More than 70,000 people from nearly 200 countries — including an estimated 700+ fossil fuel industry lobbyists (there were 636 at the last conference) — are arriving this week in Dubai for the opening of the 28th “Conference Of Parties” (COP28) that are signatories to the United Nations Framework Convention on Climate Change (UNFCCC). COP is the main decision-making body of the UNFCCC.
And already the Republican Party is doing what it can to sabotage any efforts by the Biden administration to help the world adapt to climate change while reducing our dependence on fossil fuels.
The Council on Foreign Relations notes that for most of the poor nations of the world, “women, girls, and historically marginalized people, are bearing the brunt of the impacts of climate change…”
Through the US Agency for International Development (USAID), America has been funding efforts to help these groups deal with the impacts of the climate emergency. As the CFR notes:
“But the current divisive political climate within Congress has put programs like this in its crosshairs. Despite the program’s timeliness—with weather and climate extremes increasing in every region across the globe—Congress recently defunded the program. The money previously authorized for this work was withdrawn on the grounds that the money would potentially support abortion services or advocacy abroad, violating the Helms Amendment.”
Abortion, however, is purely a red herring being used by House Republicans to undercut pretty much any efforts by the US government to help a world now afire in part because of American greenhouse gas emissions and the lies promulgated for decades by massive US oil, coal, and methane companies that heavily fund the GOP.
As the CFR notes in the next paragraph:
“The premise of this attack is entirely and demonstrably false. … USAID funding to Global Fund for Women is used solely for climate resilience and crisis response work. Yet the funds were still revoked.”
And that’s just Republican opposition to helping the poor countries of the world deal with the consequences of US emissions. Taking any serious steps to cut fossil fuel production or consumption — after the Biden Administration’s spectacular success with the Inflation Reduction Act’s $369 billion dedicated to climate change passed in the last Congress — are now on hold.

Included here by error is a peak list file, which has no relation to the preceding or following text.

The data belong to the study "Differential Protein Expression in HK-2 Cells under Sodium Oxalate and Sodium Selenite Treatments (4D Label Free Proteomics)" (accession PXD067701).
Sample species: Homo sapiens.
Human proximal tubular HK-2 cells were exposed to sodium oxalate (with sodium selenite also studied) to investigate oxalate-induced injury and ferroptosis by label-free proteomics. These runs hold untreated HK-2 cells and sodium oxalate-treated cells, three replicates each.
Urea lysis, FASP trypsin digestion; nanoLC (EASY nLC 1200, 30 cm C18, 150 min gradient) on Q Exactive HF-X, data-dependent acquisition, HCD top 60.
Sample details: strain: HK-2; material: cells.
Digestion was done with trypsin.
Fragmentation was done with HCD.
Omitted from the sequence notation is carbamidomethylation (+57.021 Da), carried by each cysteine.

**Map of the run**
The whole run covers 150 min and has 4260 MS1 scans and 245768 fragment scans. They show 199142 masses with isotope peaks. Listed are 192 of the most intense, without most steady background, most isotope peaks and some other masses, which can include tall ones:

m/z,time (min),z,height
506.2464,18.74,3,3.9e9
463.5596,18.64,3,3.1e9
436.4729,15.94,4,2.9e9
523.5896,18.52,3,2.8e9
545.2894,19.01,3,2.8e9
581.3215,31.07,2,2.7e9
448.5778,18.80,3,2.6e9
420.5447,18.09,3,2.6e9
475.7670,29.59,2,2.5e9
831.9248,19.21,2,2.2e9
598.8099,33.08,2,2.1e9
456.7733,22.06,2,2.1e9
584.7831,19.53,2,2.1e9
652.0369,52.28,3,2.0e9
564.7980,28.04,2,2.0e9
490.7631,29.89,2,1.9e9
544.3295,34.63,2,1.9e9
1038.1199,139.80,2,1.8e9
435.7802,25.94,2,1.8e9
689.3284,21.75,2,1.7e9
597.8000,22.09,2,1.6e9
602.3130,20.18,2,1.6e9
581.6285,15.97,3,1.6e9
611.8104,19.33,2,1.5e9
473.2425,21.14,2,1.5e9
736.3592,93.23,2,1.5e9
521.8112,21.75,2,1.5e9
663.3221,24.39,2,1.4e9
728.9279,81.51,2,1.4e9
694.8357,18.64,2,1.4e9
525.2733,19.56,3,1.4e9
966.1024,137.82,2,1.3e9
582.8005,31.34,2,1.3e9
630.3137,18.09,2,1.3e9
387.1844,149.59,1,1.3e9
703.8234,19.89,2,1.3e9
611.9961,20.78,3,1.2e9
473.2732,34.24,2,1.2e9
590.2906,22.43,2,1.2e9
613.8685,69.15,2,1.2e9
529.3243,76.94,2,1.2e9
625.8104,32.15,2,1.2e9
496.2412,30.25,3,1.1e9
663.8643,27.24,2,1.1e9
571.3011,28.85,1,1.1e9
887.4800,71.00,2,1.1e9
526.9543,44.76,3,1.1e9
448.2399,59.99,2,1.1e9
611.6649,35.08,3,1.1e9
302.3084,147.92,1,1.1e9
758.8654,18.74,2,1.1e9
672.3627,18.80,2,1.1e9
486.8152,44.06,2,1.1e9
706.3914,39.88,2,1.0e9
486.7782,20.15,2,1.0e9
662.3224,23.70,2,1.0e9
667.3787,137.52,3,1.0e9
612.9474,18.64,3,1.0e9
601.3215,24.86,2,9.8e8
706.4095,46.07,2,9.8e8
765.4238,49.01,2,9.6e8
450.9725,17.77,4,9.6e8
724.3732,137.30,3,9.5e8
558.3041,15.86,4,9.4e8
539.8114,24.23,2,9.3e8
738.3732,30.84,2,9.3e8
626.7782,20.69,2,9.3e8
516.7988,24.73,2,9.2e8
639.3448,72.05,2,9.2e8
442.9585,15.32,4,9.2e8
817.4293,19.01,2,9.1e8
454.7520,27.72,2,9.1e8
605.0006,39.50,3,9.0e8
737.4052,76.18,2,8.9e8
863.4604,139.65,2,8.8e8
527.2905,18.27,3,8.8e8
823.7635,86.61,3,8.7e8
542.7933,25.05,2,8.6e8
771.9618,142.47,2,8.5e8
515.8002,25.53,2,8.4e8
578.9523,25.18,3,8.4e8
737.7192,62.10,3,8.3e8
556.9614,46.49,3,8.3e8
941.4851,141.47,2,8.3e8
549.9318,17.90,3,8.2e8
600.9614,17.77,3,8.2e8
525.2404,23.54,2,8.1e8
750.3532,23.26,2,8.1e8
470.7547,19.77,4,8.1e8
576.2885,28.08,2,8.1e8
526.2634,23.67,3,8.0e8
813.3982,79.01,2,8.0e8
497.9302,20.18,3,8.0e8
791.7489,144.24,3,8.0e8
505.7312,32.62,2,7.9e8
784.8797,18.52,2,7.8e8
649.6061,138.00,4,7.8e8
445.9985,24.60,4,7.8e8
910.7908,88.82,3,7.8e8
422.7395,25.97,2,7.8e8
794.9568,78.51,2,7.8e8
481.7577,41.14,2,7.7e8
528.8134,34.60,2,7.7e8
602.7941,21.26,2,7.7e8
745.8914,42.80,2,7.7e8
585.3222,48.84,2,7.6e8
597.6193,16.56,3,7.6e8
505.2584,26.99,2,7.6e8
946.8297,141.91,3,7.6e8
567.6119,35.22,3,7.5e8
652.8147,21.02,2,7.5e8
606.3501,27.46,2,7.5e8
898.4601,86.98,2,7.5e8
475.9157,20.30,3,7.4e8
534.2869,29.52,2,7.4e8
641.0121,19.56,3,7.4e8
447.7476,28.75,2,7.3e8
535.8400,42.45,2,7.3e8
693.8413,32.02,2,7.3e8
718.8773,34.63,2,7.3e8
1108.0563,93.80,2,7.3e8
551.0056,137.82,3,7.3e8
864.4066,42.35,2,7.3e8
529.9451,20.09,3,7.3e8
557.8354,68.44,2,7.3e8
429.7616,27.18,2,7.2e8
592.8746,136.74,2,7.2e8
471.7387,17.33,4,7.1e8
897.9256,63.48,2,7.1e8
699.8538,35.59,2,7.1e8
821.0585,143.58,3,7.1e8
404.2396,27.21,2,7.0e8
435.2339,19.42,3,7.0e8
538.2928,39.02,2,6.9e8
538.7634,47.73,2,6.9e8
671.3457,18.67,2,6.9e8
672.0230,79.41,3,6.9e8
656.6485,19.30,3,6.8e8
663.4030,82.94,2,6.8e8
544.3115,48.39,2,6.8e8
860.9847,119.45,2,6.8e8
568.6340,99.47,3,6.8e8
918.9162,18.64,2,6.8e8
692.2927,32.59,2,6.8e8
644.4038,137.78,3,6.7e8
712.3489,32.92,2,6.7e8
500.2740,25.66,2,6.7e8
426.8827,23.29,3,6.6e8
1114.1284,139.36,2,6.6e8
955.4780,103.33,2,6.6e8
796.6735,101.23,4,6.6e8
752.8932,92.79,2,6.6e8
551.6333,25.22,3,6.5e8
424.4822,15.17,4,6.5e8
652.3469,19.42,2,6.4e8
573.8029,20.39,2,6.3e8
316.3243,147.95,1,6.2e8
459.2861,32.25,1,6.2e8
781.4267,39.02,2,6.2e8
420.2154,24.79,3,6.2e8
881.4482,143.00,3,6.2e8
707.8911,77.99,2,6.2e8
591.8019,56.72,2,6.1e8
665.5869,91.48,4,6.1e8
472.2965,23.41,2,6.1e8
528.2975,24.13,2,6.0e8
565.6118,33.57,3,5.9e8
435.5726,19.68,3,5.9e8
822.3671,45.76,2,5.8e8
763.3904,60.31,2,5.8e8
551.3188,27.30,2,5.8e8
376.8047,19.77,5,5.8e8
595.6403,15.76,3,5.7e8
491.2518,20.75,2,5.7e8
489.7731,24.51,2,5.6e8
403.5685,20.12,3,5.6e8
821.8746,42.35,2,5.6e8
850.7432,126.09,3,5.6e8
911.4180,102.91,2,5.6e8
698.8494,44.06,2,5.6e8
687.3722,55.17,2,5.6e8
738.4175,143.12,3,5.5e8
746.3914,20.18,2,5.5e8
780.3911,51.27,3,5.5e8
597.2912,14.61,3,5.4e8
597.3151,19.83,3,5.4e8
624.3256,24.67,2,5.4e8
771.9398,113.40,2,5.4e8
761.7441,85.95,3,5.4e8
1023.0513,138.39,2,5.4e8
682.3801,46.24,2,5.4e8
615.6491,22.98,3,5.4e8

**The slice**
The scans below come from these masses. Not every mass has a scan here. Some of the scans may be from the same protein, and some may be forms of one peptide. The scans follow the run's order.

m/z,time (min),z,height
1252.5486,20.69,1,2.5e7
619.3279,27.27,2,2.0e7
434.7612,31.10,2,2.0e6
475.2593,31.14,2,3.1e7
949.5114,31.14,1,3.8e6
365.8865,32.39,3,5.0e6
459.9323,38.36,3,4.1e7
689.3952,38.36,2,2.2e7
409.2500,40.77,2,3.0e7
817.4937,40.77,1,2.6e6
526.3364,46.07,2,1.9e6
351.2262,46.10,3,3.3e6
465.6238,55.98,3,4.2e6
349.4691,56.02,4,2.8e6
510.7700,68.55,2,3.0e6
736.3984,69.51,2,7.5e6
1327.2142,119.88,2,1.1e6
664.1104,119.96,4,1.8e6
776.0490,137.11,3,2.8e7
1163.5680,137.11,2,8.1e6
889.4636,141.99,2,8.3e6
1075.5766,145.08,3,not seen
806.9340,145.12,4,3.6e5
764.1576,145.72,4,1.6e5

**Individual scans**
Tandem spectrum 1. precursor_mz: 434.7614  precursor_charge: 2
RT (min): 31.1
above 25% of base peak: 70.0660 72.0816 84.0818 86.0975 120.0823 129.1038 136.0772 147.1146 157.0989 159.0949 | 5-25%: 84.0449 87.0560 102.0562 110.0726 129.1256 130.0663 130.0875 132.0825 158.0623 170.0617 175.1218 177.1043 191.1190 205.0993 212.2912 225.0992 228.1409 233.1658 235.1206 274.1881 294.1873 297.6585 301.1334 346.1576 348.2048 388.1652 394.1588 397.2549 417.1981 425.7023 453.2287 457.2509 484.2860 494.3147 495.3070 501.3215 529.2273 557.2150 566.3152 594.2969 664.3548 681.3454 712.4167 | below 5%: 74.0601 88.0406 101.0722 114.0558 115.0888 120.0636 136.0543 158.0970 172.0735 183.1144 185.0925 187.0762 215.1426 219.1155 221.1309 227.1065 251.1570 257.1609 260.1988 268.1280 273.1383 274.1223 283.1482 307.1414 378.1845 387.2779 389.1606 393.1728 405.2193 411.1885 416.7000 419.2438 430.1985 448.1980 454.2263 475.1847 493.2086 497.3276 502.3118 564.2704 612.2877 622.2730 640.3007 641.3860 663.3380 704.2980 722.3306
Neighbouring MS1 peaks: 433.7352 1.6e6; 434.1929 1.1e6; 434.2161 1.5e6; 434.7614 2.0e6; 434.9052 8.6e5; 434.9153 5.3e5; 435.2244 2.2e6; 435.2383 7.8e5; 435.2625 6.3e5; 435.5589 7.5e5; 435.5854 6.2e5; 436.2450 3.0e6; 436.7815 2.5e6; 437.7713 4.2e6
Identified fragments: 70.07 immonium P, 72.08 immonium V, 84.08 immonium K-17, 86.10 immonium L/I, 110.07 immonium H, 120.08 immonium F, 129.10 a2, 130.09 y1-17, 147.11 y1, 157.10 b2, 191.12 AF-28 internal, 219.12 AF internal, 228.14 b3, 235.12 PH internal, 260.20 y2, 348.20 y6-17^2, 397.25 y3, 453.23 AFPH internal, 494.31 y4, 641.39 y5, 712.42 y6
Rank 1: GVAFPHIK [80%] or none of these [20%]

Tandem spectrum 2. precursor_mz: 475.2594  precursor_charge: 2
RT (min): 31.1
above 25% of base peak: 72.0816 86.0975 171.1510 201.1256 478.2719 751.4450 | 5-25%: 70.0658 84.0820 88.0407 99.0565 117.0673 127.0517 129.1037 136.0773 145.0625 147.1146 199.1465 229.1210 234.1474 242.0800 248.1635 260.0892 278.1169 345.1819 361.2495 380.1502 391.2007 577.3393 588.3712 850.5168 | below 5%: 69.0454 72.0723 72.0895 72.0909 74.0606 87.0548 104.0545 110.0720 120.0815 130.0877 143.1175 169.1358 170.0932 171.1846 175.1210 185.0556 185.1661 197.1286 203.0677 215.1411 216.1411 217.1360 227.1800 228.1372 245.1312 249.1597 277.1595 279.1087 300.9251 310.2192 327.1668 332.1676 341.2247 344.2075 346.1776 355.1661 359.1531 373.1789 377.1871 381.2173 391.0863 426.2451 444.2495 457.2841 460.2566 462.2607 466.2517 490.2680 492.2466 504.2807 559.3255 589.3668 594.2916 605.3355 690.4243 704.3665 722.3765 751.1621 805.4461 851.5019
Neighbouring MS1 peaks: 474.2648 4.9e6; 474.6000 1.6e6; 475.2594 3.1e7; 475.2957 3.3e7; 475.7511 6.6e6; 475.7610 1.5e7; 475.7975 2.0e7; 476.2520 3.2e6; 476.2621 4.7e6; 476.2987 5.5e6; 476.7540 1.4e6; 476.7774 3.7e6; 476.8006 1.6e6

As Politico notes:
“GOP control of Congress’ lower chamber will make it hard to do more internationally.”
Meanwhile, the fossil fuel producing nations of the world are banding together to block serious efforts at shifting the world away from their products and toward renewable energy sources.
In a particularly cynical move, a Saudi program called the “Oil Demand Sustainability Programme (ODSP)” is reaching out to poor countries, particularly in Africa, to encourage them to expand their use of oil to power transportation, housing, and electricity.
Instead of helping poor countries solarize their power systems and electrify their transportation sector, they’re encouraging them to build oil-fired power plants to generate electricity and manufacture more low-cost gasoline- and diesel-powered cars and trucks.
“The Saudi government is like a drug dealer trying to get Africa hooked on its harmful product.
“The rest of the world is weaning itself off dirty and polluting fossil fuels and Saudi Arabia is getting desperate for more customers and is turning its sights on Africa. It’s repulsive.”
Similarly, Russia — a country with an economy about the size of Italy that is almost entirely based on fossil fuel production — has declared their intention to block any efforts to reduce demand for the oil and gas they produce. As Politico notes:
“[T]here are signs Russia’s geopolitical gambit could disrupt the talks both this year and next year…”
“Now, you might be saying to yourself, isn’t having a climate conference in a monarchical petrostate kind of like having a middle school on Jeffrey Epstein’s island? You wouldn’t be wrong.”
Nonetheless, COP28 will help focus world and media attention on the climate emergency that 50 years of intentional lies funded by the world’s largest fossil fuel producers have helped create.
For example, the Secretary General of the United Nations, António Guterres, recently returned from a fact-finding trip to Antarctica and, this week in advance of COP28, tried to warn the world:
“I have just returned from Antarctica—the sleeping giant. A giant being awoken by climate chaos. Together, Antarctica and Greenland are melting well over three times faster than they were in the early 1990s.
“It is profoundly shocking to stand on the ice of Antarctica and hear directly from scientists how fast the ice is disappearing. …
“Leaders must not let the hopes of people around the world for a sustainable planet melt away.”
Some of the wealthiest and most powerful people, companies, and countries in the world are working to frustrate efforts to salvage a livable planet for us, our children, and our grandchildren.
We can’t let them prevail.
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